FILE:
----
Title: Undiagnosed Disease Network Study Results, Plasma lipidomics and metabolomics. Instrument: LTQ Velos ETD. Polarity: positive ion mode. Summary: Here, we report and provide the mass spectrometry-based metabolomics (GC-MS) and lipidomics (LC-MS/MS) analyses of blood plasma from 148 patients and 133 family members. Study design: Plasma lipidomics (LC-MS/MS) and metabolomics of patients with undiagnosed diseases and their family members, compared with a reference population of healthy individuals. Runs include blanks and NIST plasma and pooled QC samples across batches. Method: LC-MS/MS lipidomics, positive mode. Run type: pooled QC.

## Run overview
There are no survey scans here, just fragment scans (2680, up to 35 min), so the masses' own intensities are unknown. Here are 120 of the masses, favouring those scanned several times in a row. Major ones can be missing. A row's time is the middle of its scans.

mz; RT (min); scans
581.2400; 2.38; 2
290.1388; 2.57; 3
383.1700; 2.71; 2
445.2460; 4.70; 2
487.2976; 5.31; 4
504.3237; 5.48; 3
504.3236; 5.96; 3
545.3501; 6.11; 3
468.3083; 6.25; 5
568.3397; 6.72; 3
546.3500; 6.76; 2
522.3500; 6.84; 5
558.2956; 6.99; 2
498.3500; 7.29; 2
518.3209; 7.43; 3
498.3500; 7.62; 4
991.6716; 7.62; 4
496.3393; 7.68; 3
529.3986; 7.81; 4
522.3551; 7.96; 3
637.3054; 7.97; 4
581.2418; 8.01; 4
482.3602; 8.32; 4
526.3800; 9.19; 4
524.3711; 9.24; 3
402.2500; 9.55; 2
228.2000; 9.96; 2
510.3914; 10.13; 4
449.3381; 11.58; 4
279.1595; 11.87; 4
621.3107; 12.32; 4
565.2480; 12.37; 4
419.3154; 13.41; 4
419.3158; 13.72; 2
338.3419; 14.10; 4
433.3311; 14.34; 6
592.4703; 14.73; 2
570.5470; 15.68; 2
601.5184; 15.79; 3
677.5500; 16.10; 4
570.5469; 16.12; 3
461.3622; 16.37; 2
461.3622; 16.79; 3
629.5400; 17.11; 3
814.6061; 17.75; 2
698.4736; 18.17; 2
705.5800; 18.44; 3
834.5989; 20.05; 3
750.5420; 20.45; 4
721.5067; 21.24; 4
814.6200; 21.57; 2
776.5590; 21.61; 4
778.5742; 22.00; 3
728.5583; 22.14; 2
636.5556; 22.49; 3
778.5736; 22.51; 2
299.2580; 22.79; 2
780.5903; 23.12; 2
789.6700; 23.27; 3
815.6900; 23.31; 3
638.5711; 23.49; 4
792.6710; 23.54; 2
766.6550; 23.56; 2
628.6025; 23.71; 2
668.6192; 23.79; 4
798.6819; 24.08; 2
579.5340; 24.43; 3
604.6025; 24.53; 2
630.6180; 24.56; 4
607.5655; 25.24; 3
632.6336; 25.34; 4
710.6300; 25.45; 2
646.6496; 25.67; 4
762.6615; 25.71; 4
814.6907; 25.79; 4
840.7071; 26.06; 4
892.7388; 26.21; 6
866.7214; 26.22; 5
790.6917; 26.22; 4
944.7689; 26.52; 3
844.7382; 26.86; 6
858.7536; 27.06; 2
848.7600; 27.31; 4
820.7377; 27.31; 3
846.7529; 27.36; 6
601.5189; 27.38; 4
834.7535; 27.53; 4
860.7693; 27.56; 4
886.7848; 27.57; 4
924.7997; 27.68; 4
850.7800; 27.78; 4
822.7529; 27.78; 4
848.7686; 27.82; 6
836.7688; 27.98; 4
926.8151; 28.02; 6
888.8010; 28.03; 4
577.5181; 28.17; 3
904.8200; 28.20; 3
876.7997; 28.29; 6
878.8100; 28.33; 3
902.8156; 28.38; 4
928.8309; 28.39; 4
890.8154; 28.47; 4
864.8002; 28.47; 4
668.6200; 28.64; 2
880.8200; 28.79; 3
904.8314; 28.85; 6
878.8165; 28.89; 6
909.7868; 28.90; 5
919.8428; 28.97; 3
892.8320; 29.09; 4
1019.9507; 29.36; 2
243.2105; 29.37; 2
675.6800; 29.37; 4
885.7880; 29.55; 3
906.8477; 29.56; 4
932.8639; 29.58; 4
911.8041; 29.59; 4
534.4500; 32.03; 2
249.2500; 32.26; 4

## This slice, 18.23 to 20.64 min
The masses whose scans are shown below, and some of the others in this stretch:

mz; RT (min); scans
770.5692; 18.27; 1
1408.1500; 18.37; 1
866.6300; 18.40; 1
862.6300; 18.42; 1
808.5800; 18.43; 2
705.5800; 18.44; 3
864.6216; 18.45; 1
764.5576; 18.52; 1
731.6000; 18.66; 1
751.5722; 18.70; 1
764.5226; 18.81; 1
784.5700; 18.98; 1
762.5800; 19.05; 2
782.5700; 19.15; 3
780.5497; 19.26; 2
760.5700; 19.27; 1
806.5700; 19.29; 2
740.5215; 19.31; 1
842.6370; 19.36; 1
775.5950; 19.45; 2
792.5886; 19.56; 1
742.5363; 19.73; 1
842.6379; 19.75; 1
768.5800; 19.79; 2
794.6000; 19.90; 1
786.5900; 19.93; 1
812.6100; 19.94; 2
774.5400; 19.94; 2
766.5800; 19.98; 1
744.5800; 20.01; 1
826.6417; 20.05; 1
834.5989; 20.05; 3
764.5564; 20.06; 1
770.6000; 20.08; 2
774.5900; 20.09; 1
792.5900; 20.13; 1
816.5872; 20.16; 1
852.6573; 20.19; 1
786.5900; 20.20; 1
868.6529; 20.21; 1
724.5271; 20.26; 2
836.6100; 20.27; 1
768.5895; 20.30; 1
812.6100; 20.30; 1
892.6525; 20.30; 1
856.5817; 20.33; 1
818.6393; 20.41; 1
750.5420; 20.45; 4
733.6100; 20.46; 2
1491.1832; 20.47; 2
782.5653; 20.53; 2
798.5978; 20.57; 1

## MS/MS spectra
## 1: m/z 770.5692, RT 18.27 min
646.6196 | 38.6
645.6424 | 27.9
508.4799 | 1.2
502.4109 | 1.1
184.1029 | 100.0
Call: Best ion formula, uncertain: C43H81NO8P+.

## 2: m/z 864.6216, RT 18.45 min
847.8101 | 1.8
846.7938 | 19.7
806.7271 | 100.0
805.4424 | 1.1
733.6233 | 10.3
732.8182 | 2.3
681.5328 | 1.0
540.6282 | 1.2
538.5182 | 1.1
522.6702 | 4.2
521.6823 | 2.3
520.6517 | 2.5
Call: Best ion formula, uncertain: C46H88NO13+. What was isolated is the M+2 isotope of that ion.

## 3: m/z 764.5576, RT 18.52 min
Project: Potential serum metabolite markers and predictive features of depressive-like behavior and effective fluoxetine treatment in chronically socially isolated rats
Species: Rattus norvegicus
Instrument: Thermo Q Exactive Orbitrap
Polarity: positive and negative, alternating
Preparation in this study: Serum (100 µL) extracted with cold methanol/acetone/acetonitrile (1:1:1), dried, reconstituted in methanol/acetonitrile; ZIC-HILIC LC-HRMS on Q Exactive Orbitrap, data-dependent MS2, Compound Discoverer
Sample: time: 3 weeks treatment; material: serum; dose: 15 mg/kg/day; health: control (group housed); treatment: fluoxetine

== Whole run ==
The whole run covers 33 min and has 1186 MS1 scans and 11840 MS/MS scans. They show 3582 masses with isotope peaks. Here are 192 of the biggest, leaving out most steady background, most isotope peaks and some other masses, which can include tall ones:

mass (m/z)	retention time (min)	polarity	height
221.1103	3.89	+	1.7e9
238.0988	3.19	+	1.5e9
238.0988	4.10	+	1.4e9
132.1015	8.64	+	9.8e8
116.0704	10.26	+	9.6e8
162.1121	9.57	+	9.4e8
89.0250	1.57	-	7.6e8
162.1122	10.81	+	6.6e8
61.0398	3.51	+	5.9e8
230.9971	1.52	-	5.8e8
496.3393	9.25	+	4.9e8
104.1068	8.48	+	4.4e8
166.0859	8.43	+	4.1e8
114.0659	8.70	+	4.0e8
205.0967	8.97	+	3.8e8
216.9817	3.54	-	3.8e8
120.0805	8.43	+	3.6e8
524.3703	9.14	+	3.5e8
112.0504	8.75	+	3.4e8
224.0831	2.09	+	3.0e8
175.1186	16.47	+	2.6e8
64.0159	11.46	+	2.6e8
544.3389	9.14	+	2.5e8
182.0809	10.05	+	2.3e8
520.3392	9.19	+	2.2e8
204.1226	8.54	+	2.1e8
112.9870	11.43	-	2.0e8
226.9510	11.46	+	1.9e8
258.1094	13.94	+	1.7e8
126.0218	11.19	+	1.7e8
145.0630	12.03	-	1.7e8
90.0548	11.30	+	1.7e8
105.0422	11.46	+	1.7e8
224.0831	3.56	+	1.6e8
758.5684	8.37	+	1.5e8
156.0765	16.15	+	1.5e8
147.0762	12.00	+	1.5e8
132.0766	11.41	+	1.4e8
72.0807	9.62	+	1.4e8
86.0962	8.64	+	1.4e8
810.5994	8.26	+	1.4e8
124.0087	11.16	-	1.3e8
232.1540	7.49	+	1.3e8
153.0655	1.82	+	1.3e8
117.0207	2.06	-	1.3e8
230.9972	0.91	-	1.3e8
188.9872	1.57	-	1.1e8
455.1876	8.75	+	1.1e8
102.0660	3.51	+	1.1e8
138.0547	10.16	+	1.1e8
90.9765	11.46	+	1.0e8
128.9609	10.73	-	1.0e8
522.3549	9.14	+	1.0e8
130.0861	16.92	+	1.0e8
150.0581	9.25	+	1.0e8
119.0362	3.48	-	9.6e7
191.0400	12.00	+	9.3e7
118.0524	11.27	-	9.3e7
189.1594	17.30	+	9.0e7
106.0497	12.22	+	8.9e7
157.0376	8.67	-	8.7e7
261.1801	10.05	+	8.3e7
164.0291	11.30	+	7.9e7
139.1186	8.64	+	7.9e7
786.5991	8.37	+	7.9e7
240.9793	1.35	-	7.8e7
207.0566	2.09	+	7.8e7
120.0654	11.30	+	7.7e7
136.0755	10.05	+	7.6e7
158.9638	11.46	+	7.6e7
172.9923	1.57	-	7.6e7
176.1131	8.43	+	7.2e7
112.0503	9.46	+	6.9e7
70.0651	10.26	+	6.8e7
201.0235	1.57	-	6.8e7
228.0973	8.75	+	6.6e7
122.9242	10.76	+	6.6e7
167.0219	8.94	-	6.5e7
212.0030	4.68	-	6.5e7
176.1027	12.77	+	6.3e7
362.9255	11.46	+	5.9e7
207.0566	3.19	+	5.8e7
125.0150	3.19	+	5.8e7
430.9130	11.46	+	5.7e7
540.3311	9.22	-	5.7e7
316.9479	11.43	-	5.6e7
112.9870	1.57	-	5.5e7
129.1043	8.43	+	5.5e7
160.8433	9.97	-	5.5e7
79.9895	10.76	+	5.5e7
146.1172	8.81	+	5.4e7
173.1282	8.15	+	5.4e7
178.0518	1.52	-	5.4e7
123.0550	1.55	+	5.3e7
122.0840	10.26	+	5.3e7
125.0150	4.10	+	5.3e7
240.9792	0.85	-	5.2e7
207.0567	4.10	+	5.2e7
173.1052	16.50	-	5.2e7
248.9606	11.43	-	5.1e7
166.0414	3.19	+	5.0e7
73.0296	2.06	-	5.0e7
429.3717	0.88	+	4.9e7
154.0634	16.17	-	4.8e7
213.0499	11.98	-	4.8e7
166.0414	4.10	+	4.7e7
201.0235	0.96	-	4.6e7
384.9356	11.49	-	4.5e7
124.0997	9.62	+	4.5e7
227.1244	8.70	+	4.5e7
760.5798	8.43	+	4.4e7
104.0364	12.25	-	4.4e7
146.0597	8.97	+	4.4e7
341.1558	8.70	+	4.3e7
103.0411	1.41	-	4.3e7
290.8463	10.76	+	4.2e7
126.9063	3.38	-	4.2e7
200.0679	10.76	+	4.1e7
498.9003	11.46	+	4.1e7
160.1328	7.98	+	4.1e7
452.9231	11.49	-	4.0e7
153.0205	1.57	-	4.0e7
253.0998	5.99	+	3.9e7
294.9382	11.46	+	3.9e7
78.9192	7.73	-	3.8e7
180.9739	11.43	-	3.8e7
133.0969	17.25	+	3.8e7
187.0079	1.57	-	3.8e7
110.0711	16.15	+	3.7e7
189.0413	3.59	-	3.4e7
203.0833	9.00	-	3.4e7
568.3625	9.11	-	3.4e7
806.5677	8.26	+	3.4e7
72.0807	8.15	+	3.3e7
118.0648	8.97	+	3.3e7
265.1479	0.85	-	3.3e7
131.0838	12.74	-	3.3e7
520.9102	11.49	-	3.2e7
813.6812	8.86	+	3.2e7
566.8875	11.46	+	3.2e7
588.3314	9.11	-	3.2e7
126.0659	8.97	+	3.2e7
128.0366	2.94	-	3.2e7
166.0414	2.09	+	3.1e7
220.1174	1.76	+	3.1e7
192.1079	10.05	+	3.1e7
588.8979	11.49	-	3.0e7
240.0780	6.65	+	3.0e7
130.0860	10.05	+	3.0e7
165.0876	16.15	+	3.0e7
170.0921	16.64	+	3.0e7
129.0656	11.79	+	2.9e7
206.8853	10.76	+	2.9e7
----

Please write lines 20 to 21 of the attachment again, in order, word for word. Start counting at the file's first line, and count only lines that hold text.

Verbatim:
498.3500; 7.62; 4
991.6716; 7.62; 4